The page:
There is so much to see and do in La Jolla. After 21½ years living in the San Diego area, I’m still going to La Jolla to see and do things.
Recently I made a trip to La Jolla just to see the famous Munchkin House. Looks like this:
There used to be four of these Munchkin Houses, and there are many rumors about them, foremost of which is that after the success of “The Wizard of Oz” movie, released in August 1939, several “Munchkins” took their earnings and built four houses high up on the hillside overlooking La Jolla, houses that were not as tall as traditional homes.
Sadly, the facts aren’t near as exciting as the rumors.
The last of the remaining houses is located at 7477 Hillside Drive in La Jolla. Public records indicate that the house was built in 1935. That right there destroys the rumor that Munchkins took their earnings from a 1939 movie and had the houses built.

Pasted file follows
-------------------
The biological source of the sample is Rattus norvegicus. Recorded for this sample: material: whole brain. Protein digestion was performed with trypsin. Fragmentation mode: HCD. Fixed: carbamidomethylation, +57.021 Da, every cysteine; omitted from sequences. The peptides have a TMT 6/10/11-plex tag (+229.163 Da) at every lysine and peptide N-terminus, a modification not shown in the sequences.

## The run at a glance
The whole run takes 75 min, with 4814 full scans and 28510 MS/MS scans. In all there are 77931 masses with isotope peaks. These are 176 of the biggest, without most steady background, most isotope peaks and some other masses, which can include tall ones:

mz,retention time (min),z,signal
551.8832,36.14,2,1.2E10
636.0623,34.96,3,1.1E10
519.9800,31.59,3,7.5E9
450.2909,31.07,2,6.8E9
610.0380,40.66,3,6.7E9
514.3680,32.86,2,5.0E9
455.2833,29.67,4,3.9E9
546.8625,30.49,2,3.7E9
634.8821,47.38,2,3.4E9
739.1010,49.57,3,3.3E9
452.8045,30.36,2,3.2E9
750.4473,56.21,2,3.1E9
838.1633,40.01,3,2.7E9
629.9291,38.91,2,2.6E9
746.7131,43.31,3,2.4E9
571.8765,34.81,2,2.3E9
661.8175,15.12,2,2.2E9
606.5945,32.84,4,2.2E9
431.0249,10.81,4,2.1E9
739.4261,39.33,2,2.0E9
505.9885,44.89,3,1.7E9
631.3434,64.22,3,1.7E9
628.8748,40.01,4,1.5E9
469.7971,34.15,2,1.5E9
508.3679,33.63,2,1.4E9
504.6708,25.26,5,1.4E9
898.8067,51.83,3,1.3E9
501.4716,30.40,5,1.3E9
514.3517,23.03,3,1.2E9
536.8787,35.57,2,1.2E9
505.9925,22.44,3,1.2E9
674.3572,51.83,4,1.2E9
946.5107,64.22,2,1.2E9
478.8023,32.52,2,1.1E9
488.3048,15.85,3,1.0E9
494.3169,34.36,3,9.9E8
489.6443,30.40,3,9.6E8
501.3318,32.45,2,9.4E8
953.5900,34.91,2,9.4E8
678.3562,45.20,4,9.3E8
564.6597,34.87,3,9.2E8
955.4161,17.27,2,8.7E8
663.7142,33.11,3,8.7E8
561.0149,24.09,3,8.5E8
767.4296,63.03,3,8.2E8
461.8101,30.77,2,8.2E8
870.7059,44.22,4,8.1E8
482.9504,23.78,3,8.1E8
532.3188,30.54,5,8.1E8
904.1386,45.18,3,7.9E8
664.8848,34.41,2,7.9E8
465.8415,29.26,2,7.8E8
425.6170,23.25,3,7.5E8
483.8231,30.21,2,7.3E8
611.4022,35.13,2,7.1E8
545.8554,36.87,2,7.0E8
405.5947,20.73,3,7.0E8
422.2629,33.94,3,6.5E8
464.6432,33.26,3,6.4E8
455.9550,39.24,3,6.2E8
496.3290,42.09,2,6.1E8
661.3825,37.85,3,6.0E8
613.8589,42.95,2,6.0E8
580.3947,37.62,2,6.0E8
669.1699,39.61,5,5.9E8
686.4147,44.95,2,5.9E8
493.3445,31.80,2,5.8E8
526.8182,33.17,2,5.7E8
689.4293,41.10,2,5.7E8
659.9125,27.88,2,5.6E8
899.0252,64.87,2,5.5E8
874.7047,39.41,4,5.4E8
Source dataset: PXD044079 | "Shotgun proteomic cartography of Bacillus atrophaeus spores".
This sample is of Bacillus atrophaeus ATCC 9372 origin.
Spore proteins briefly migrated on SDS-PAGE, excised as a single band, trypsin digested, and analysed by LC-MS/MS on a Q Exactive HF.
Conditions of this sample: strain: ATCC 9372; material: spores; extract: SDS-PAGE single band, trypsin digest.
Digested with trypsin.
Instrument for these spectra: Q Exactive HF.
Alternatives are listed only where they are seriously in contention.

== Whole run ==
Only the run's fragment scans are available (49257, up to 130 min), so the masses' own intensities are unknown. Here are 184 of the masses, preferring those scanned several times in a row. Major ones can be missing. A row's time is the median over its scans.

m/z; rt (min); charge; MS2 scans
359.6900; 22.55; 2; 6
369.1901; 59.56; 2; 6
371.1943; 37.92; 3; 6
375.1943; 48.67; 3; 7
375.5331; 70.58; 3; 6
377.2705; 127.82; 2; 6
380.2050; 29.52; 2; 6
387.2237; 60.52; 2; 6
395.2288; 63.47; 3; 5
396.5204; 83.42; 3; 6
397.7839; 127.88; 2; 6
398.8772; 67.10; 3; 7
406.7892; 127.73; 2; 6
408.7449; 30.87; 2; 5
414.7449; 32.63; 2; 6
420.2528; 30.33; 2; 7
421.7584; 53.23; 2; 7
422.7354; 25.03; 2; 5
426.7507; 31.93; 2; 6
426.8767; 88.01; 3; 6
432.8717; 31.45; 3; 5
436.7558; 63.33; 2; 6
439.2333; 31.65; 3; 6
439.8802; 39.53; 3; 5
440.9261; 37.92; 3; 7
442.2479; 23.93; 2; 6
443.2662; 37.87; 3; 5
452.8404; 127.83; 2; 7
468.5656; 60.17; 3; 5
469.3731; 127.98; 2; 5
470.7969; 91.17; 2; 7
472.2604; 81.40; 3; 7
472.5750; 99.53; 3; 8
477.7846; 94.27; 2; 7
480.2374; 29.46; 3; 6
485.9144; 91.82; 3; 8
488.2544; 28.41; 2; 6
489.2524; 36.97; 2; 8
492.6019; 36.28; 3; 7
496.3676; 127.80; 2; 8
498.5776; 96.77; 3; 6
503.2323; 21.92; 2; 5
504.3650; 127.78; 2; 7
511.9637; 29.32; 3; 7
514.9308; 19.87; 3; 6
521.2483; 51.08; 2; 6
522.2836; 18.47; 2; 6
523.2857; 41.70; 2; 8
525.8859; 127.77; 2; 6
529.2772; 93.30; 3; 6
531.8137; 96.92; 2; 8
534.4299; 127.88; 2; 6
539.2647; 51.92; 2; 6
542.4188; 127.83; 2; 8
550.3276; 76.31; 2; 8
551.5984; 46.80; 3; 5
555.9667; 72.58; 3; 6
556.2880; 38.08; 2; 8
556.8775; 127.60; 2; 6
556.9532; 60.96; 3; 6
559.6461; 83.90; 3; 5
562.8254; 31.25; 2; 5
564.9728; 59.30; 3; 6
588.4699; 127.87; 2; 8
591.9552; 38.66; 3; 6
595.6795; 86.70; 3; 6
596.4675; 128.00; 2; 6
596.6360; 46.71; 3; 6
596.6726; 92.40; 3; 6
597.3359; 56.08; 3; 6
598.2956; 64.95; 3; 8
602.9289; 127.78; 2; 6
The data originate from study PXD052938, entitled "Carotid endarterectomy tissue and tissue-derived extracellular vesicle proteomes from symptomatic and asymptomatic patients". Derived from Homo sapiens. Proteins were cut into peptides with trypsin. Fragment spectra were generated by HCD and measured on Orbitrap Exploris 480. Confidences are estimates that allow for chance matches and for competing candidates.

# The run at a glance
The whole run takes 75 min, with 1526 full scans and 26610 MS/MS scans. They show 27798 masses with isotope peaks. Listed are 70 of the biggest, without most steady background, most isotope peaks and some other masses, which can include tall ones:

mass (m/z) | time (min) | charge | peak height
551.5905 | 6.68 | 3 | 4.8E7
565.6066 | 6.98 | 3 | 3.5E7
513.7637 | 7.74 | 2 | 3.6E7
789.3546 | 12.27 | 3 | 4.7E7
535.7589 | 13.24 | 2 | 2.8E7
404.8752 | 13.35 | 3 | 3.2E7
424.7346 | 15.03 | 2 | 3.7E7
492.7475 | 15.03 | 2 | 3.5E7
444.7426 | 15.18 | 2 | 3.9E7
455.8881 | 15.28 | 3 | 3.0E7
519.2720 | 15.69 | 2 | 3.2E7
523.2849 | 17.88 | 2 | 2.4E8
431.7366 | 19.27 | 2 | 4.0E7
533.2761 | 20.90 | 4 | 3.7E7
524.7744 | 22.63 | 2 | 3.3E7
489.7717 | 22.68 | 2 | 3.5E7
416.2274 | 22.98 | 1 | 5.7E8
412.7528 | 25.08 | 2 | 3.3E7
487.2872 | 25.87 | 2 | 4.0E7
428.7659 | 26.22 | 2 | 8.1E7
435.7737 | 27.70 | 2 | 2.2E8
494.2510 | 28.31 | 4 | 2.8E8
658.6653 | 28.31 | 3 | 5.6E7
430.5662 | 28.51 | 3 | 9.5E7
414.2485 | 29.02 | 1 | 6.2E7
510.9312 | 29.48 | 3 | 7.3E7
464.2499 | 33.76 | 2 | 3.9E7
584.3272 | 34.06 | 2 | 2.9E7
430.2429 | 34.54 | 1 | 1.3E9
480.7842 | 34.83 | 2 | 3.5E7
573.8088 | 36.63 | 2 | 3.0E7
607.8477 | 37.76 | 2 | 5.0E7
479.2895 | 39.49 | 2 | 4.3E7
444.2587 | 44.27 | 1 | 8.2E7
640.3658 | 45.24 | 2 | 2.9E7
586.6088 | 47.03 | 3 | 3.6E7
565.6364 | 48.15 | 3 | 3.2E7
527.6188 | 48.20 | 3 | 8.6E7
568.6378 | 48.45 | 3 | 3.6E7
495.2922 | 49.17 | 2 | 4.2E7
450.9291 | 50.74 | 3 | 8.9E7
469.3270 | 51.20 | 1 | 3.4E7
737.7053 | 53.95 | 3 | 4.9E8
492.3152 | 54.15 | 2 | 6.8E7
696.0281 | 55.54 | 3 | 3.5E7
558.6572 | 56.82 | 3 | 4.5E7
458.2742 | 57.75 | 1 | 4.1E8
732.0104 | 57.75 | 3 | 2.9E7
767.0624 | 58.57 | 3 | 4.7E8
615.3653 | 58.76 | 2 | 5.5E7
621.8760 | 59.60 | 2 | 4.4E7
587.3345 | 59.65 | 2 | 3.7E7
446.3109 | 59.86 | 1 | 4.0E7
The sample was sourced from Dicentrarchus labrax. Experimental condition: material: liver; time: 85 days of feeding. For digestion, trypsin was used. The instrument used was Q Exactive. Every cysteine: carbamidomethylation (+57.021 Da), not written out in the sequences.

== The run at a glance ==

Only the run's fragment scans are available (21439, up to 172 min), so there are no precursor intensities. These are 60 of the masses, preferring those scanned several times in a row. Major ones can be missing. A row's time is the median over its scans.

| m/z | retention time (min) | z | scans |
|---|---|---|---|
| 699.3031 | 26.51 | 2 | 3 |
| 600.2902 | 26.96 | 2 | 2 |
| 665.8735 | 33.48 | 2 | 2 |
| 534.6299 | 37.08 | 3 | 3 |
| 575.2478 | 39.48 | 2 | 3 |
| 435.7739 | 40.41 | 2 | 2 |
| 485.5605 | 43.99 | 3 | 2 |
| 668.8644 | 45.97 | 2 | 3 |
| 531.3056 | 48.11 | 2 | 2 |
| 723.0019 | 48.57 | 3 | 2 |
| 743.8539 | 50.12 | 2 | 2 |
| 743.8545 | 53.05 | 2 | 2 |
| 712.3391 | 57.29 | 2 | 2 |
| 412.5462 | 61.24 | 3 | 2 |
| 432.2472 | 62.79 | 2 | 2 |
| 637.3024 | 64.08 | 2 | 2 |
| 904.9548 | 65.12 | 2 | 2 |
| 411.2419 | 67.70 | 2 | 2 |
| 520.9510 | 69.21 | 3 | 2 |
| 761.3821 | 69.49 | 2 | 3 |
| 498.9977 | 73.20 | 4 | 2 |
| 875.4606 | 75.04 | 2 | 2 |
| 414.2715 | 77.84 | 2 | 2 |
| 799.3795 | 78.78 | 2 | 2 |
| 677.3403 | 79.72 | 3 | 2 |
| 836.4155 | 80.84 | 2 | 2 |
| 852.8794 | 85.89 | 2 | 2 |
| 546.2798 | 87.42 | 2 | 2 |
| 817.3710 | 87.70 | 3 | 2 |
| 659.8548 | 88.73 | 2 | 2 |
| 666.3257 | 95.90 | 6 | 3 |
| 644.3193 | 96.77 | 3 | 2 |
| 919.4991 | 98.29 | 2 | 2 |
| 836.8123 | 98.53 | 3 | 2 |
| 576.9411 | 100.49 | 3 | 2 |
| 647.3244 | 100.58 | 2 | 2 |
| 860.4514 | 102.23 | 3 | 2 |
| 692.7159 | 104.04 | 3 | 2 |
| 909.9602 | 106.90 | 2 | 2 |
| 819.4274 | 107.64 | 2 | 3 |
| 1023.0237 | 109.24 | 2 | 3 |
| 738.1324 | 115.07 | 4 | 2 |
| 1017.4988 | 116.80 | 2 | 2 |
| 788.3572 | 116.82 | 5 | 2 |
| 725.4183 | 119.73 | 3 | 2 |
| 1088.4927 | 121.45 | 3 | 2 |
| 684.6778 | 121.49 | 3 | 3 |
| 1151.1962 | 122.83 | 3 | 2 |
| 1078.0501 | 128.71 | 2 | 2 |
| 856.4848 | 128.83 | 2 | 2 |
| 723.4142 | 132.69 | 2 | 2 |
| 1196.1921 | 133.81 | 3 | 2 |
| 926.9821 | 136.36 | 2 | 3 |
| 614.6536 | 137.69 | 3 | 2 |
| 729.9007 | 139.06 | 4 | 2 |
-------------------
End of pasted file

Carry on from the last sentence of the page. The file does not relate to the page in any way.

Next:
The house was designed by noted architect Cliff May (1909-1989). May grew up in San Diego and is best known for developing the suburban post-war dream home, the California Ranch House. He designed over 1,000 custom residences, and over 18,000 tract homes bear the imprint of his model house prototypes. He died at his mansion in Los Angeles in Brentwood, a neighborhood made famous worldwide by O.J. Simpson in 1994.
The Munchkin House has 1,176 square feet, two bedrooms and one bathroom, and was last sold in August 2003 for $975,000. Although 1,176 square feet certainly is small for a La Jolla home, look at the rear of the house—love the wraparound deck!—as well as the sweeping view it has of La Jolla and the Pacific Ocean:
The other reason why the Munchkin rumors hold water (pun intended) is due to the lay of the land. I could easily touch the top of the roof without jumping. The house is built into the hillside, so some of it is below street level, leading to the optical illusion that the home’s height is lower than normal, perfect for Munchkins!
Look at the first picture, paying close attention to the doorway. See the path from the street to the door, below ground level? Then look at the window north of the doorway. See how the ground slopes up, making it look like the window is not as high as normal? It’s just closer to the ground is all.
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